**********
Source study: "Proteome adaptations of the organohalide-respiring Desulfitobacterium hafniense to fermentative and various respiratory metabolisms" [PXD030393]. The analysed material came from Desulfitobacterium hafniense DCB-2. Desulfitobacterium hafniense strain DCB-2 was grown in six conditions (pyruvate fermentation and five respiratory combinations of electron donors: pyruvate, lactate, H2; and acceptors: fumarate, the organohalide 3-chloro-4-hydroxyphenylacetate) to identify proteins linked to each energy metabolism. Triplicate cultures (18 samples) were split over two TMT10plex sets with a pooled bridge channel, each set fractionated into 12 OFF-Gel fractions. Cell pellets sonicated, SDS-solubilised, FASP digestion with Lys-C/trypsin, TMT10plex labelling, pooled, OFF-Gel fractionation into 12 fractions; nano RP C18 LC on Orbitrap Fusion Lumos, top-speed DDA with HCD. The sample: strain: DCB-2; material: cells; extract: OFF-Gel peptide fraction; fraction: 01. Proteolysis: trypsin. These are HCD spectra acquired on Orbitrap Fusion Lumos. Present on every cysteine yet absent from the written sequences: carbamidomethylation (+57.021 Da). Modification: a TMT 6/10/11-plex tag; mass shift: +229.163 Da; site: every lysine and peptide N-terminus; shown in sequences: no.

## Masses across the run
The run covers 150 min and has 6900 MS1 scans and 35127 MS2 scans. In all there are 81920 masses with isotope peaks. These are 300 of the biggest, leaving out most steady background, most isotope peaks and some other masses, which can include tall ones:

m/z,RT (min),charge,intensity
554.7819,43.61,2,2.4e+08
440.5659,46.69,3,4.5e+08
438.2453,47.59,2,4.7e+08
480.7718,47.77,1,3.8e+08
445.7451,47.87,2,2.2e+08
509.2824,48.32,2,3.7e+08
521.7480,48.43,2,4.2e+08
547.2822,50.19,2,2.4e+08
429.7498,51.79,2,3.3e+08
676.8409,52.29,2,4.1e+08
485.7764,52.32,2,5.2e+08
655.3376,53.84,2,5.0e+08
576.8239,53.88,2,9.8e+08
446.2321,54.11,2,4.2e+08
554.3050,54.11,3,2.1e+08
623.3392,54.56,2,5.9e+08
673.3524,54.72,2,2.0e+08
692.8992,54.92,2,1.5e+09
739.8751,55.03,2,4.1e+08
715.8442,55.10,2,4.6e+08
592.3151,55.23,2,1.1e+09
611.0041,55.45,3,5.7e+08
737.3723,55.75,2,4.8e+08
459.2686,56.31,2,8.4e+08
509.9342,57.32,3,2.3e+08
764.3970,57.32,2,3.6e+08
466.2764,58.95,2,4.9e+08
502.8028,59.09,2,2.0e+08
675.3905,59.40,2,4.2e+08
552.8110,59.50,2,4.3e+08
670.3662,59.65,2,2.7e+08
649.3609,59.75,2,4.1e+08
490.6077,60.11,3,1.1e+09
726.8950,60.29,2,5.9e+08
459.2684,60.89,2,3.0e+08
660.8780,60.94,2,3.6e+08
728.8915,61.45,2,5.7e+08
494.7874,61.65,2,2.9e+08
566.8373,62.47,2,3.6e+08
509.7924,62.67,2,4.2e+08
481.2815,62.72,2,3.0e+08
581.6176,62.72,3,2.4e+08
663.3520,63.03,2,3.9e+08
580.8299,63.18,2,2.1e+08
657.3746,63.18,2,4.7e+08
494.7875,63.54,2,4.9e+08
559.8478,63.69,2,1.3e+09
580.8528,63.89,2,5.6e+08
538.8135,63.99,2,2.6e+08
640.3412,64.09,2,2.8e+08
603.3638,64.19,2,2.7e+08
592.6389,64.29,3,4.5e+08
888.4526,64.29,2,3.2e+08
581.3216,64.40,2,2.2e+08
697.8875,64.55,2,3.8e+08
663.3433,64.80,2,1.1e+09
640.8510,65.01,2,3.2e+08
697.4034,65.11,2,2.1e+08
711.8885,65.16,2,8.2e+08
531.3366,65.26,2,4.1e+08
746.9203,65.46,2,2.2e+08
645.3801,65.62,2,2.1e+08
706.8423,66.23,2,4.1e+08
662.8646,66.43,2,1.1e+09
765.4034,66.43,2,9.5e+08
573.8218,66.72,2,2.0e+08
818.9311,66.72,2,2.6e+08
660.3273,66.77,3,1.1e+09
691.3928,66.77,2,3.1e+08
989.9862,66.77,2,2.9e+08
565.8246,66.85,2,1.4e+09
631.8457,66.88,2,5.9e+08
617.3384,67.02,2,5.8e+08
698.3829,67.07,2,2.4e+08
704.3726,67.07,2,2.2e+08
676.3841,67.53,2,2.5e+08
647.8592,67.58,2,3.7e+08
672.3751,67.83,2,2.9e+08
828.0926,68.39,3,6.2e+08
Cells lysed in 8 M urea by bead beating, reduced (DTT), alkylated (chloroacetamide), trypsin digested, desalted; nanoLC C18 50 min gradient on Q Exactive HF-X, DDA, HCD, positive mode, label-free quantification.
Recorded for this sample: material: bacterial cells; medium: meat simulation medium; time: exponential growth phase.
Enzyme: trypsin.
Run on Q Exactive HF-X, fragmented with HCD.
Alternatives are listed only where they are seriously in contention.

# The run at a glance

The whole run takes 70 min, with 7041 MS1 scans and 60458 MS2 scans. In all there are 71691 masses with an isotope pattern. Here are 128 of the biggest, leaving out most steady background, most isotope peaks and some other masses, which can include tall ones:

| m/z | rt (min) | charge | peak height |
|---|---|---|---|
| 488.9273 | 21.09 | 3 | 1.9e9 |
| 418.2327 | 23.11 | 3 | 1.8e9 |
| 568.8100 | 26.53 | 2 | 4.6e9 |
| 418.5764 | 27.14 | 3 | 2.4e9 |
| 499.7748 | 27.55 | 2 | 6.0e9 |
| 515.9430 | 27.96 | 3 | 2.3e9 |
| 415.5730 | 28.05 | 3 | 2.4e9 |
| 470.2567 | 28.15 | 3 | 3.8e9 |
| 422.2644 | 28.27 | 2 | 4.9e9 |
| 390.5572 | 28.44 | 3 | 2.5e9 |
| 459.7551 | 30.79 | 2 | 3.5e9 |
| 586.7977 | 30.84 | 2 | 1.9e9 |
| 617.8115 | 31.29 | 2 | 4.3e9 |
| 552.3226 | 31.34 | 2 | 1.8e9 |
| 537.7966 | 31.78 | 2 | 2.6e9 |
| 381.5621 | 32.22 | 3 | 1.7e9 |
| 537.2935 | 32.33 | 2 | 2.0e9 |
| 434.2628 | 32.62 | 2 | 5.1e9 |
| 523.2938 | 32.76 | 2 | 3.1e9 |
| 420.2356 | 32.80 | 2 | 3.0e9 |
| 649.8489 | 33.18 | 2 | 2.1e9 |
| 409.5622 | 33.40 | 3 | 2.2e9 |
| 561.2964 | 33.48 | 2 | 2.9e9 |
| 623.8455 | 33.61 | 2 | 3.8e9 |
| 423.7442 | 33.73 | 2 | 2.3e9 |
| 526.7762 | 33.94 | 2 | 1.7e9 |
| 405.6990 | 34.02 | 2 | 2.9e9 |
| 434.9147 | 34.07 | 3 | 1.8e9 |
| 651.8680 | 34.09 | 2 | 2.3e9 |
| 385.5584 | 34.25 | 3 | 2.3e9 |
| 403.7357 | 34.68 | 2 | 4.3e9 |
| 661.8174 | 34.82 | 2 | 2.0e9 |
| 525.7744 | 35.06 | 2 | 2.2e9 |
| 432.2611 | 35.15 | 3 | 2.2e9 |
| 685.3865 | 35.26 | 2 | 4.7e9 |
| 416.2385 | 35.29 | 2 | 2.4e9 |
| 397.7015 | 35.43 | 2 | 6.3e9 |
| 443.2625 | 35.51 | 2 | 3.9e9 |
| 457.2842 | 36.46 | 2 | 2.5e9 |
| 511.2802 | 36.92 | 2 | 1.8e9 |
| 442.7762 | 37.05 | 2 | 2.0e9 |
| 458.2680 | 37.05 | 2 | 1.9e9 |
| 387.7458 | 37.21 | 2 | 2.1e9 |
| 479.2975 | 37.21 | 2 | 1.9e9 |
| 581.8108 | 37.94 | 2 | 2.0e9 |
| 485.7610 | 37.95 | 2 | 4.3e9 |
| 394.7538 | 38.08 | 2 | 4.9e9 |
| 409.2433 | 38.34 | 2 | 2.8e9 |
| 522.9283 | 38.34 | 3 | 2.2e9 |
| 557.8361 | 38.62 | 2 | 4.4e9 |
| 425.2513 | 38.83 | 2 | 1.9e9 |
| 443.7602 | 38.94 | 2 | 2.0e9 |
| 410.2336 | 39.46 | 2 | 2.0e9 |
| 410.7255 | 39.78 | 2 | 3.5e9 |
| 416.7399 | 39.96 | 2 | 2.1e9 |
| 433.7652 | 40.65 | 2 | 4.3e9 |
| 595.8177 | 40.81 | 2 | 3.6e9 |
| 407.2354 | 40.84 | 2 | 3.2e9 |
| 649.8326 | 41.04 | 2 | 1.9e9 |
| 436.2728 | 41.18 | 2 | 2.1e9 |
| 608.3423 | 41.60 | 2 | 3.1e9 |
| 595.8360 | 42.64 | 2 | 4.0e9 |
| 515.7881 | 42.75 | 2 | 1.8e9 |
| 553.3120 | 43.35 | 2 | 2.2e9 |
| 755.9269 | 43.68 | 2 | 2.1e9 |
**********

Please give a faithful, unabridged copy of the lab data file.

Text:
Source study: "Proteome adaptations of the organohalide-respiring Desulfitobacterium hafniense to fermentative and various respiratory metabolisms" [PXD030393]. The analysed material came from Desulfitobacterium hafniense DCB-2. Desulfitobacterium hafniense strain DCB-2 was grown in six conditions (pyruvate fermentation and five respiratory combinations of electron donors: pyruvate, lactate, H2; and acceptors: fumarate, the organohalide 3-chloro-4-hydroxyphenylacetate) to identify proteins linked to each energy metabolism. Triplicate cultures (18 samples) were split over two TMT10plex sets with a pooled bridge channel, each set fractionated into 12 OFF-Gel fractions. Cell pellets sonicated, SDS-solubilised, FASP digestion with Lys-C/trypsin, TMT10plex labelling, pooled, OFF-Gel fractionation into 12 fractions; nano RP C18 LC on Orbitrap Fusion Lumos, top-speed DDA with HCD. The sample: strain: DCB-2; material: cells; extract: OFF-Gel peptide fraction; fraction: 01. Proteolysis: trypsin. These are HCD spectra acquired on Orbitrap Fusion Lumos. Present on every cysteine yet absent from the written sequences: carbamidomethylation (+57.021 Da). Modification: a TMT 6/10/11-plex tag; mass shift: +229.163 Da; site: every lysine and peptide N-terminus; shown in sequences: no.

## Masses across the run
The run covers 150 min and has 6900 MS1 scans and 35127 MS2 scans. In all there are 81920 masses with isotope peaks. These are 300 of the biggest, leaving out most steady background, most isotope peaks and some other masses, which can include tall ones:

m/z,RT (min),charge,intensity
554.7819,43.61,2,2.4e+08
440.5659,46.69,3,4.5e+08
438.2453,47.59,2,4.7e+08
480.7718,47.77,1,3.8e+08
445.7451,47.87,2,2.2e+08
509.2824,48.32,2,3.7e+08
521.7480,48.43,2,4.2e+08
547.2822,50.19,2,2.4e+08
429.7498,51.79,2,3.3e+08
676.8409,52.29,2,4.1e+08
485.7764,52.32,2,5.2e+08
655.3376,53.84,2,5.0e+08
576.8239,53.88,2,9.8e+08
446.2321,54.11,2,4.2e+08
554.3050,54.11,3,2.1e+08
623.3392,54.56,2,5.9e+08
673.3524,54.72,2,2.0e+08
692.8992,54.92,2,1.5e+09
739.8751,55.03,2,4.1e+08
715.8442,55.10,2,4.6e+08
592.3151,55.23,2,1.1e+09
611.0041,55.45,3,5.7e+08
737.3723,55.75,2,4.8e+08
459.2686,56.31,2,8.4e+08
509.9342,57.32,3,2.3e+08
764.3970,57.32,2,3.6e+08
466.2764,58.95,2,4.9e+08
502.8028,59.09,2,2.0e+08
675.3905,59.40,2,4.2e+08
552.8110,59.50,2,4.3e+08
670.3662,59.65,2,2.7e+08
649.3609,59.75,2,4.1e+08
490.6077,60.11,3,1.1e+09
726.8950,60.29,2,5.9e+08
459.2684,60.89,2,3.0e+08
660.8780,60.94,2,3.6e+08
728.8915,61.45,2,5.7e+08
494.7874,61.65,2,2.9e+08
566.8373,62.47,2,3.6e+08
509.7924,62.67,2,4.2e+08
481.2815,62.72,2,3.0e+08
581.6176,62.72,3,2.4e+08
663.3520,63.03,2,3.9e+08
580.8299,63.18,2,2.1e+08
657.3746,63.18,2,4.7e+08
494.7875,63.54,2,4.9e+08
559.8478,63.69,2,1.3e+09
580.8528,63.89,2,5.6e+08
538.8135,63.99,2,2.6e+08
640.3412,64.09,2,2.8e+08
603.3638,64.19,2,2.7e+08
592.6389,64.29,3,4.5e+08
888.4526,64.29,2,3.2e+08
581.3216,64.40,2,2.2e+08
697.8875,64.55,2,3.8e+08
663.3433,64.80,2,1.1e+09
640.8510,65.01,2,3.2e+08
697.4034,65.11,2,2.1e+08
711.8885,65.16,2,8.2e+08
531.3366,65.26,2,4.1e+08
746.9203,65.46,2,2.2e+08
645.3801,65.62,2,2.1e+08
706.8423,66.23,2,4.1e+08
662.8646,66.43,2,1.1e+09
765.4034,66.43,2,9.5e+08
573.8218,66.72,2,2.0e+08
818.9311,66.72,2,2.6e+08
660.3273,66.77,3,1.1e+09
691.3928,66.77,2,3.1e+08
989.9862,66.77,2,2.9e+08
565.8246,66.85,2,1.4e+09
631.8457,66.88,2,5.9e+08
617.3384,67.02,2,5.8e+08
698.3829,67.07,2,2.4e+08
704.3726,67.07,2,2.2e+08
676.3841,67.53,2,2.5e+08
647.8592,67.58,2,3.7e+08
672.3751,67.83,2,2.9e+08
828.0926,68.39,3,6.2e+08
Cells lysed in 8 M urea by bead beating, reduced (DTT), alkylated (chloroacetamide), trypsin digested, desalted; nanoLC C18 50 min gradient on Q Exactive HF-X, DDA, HCD, positive mode, label-free quantification.
Recorded for this sample: material: bacterial cells; medium: meat simulation medium; time: exponential growth phase.
Enzyme: trypsin.
Run on Q Exactive HF-X, fragmented with HCD.
Alternatives are listed only where they are seriously in contention.

# The run at a glance

The whole run takes 70 min, with 7041 MS1 scans and 60458 MS2 scans. In all there are 71691 masses with an isotope pattern. Here are 128 of the biggest, leaving out most steady background, most isotope peaks and some other masses, which can include tall ones:

| m/z | rt (min) | charge | peak height |
|---|---|---|---|
| 488.9273 | 21.09 | 3 | 1.9e9 |
| 418.2327 | 23.11 | 3 | 1.8e9 |
| 568.8100 | 26.53 | 2 | 4.6e9 |
| 418.5764 | 27.14 | 3 | 2.4e9 |
| 499.7748 | 27.55 | 2 | 6.0e9 |
| 515.9430 | 27.96 | 3 | 2.3e9 |
| 415.5730 | 28.05 | 3 | 2.4e9 |
| 470.2567 | 28.15 | 3 | 3.8e9 |
| 422.2644 | 28.27 | 2 | 4.9e9 |
| 390.5572 | 28.44 | 3 | 2.5e9 |
| 459.7551 | 30.79 | 2 | 3.5e9 |
| 586.7977 | 30.84 | 2 | 1.9e9 |
| 617.8115 | 31.29 | 2 | 4.3e9 |
| 552.3226 | 31.34 | 2 | 1.8e9 |
| 537.7966 | 31.78 | 2 | 2.6e9 |
| 381.5621 | 32.22 | 3 | 1.7e9 |
| 537.2935 | 32.33 | 2 | 2.0e9 |
| 434.2628 | 32.62 | 2 | 5.1e9 |
| 523.2938 | 32.76 | 2 | 3.1e9 |
| 420.2356 | 32.80 | 2 | 3.0e9 |
| 649.8489 | 33.18 | 2 | 2.1e9 |
| 409.5622 | 33.40 | 3 | 2.2e9 |
| 561.2964 | 33.48 | 2 | 2.9e9 |
| 623.8455 | 33.61 | 2 | 3.8e9 |
| 423.7442 | 33.73 | 2 | 2.3e9 |
| 526.7762 | 33.94 | 2 | 1.7e9 |
| 405.6990 | 34.02 | 2 | 2.9e9 |
| 434.9147 | 34.07 | 3 | 1.8e9 |
| 651.8680 | 34.09 | 2 | 2.3e9 |
| 385.5584 | 34.25 | 3 | 2.3e9 |
| 403.7357 | 34.68 | 2 | 4.3e9 |
| 661.8174 | 34.82 | 2 | 2.0e9 |
| 525.7744 | 35.06 | 2 | 2.2e9 |
| 432.2611 | 35.15 | 3 | 2.2e9 |
| 685.3865 | 35.26 | 2 | 4.7e9 |
| 416.2385 | 35.29 | 2 | 2.4e9 |
| 397.7015 | 35.43 | 2 | 6.3e9 |
| 443.2625 | 35.51 | 2 | 3.9e9 |
| 457.2842 | 36.46 | 2 | 2.5e9 |
| 511.2802 | 36.92 | 2 | 1.8e9 |
| 442.7762 | 37.05 | 2 | 2.0e9 |
| 458.2680 | 37.05 | 2 | 1.9e9 |
| 387.7458 | 37.21 | 2 | 2.1e9 |
| 479.2975 | 37.21 | 2 | 1.9e9 |
| 581.8108 | 37.94 | 2 | 2.0e9 |
| 485.7610 | 37.95 | 2 | 4.3e9 |
| 394.7538 | 38.08 | 2 | 4.9e9 |
| 409.2433 | 38.34 | 2 | 2.8e9 |
| 522.9283 | 38.34 | 3 | 2.2e9 |
| 557.8361 | 38.62 | 2 | 4.4e9 |
| 425.2513 | 38.83 | 2 | 1.9e9 |
| 443.7602 | 38.94 | 2 | 2.0e9 |
| 410.2336 | 39.46 | 2 | 2.0e9 |
| 410.7255 | 39.78 | 2 | 3.5e9 |
| 416.7399 | 39.96 | 2 | 2.1e9 |
| 433.7652 | 40.65 | 2 | 4.3e9 |
| 595.8177 | 40.81 | 2 | 3.6e9 |
| 407.2354 | 40.84 | 2 | 3.2e9 |
| 649.8326 | 41.04 | 2 | 1.9e9 |
| 436.2728 | 41.18 | 2 | 2.1e9 |
| 608.3423 | 41.60 | 2 | 3.1e9 |
| 595.8360 | 42.64 | 2 | 4.0e9 |
| 515.7881 | 42.75 | 2 | 1.8e9 |
| 553.3120 | 43.35 | 2 | 2.2e9 |
| 755.9269 | 43.68 | 2 | 2.1e9 |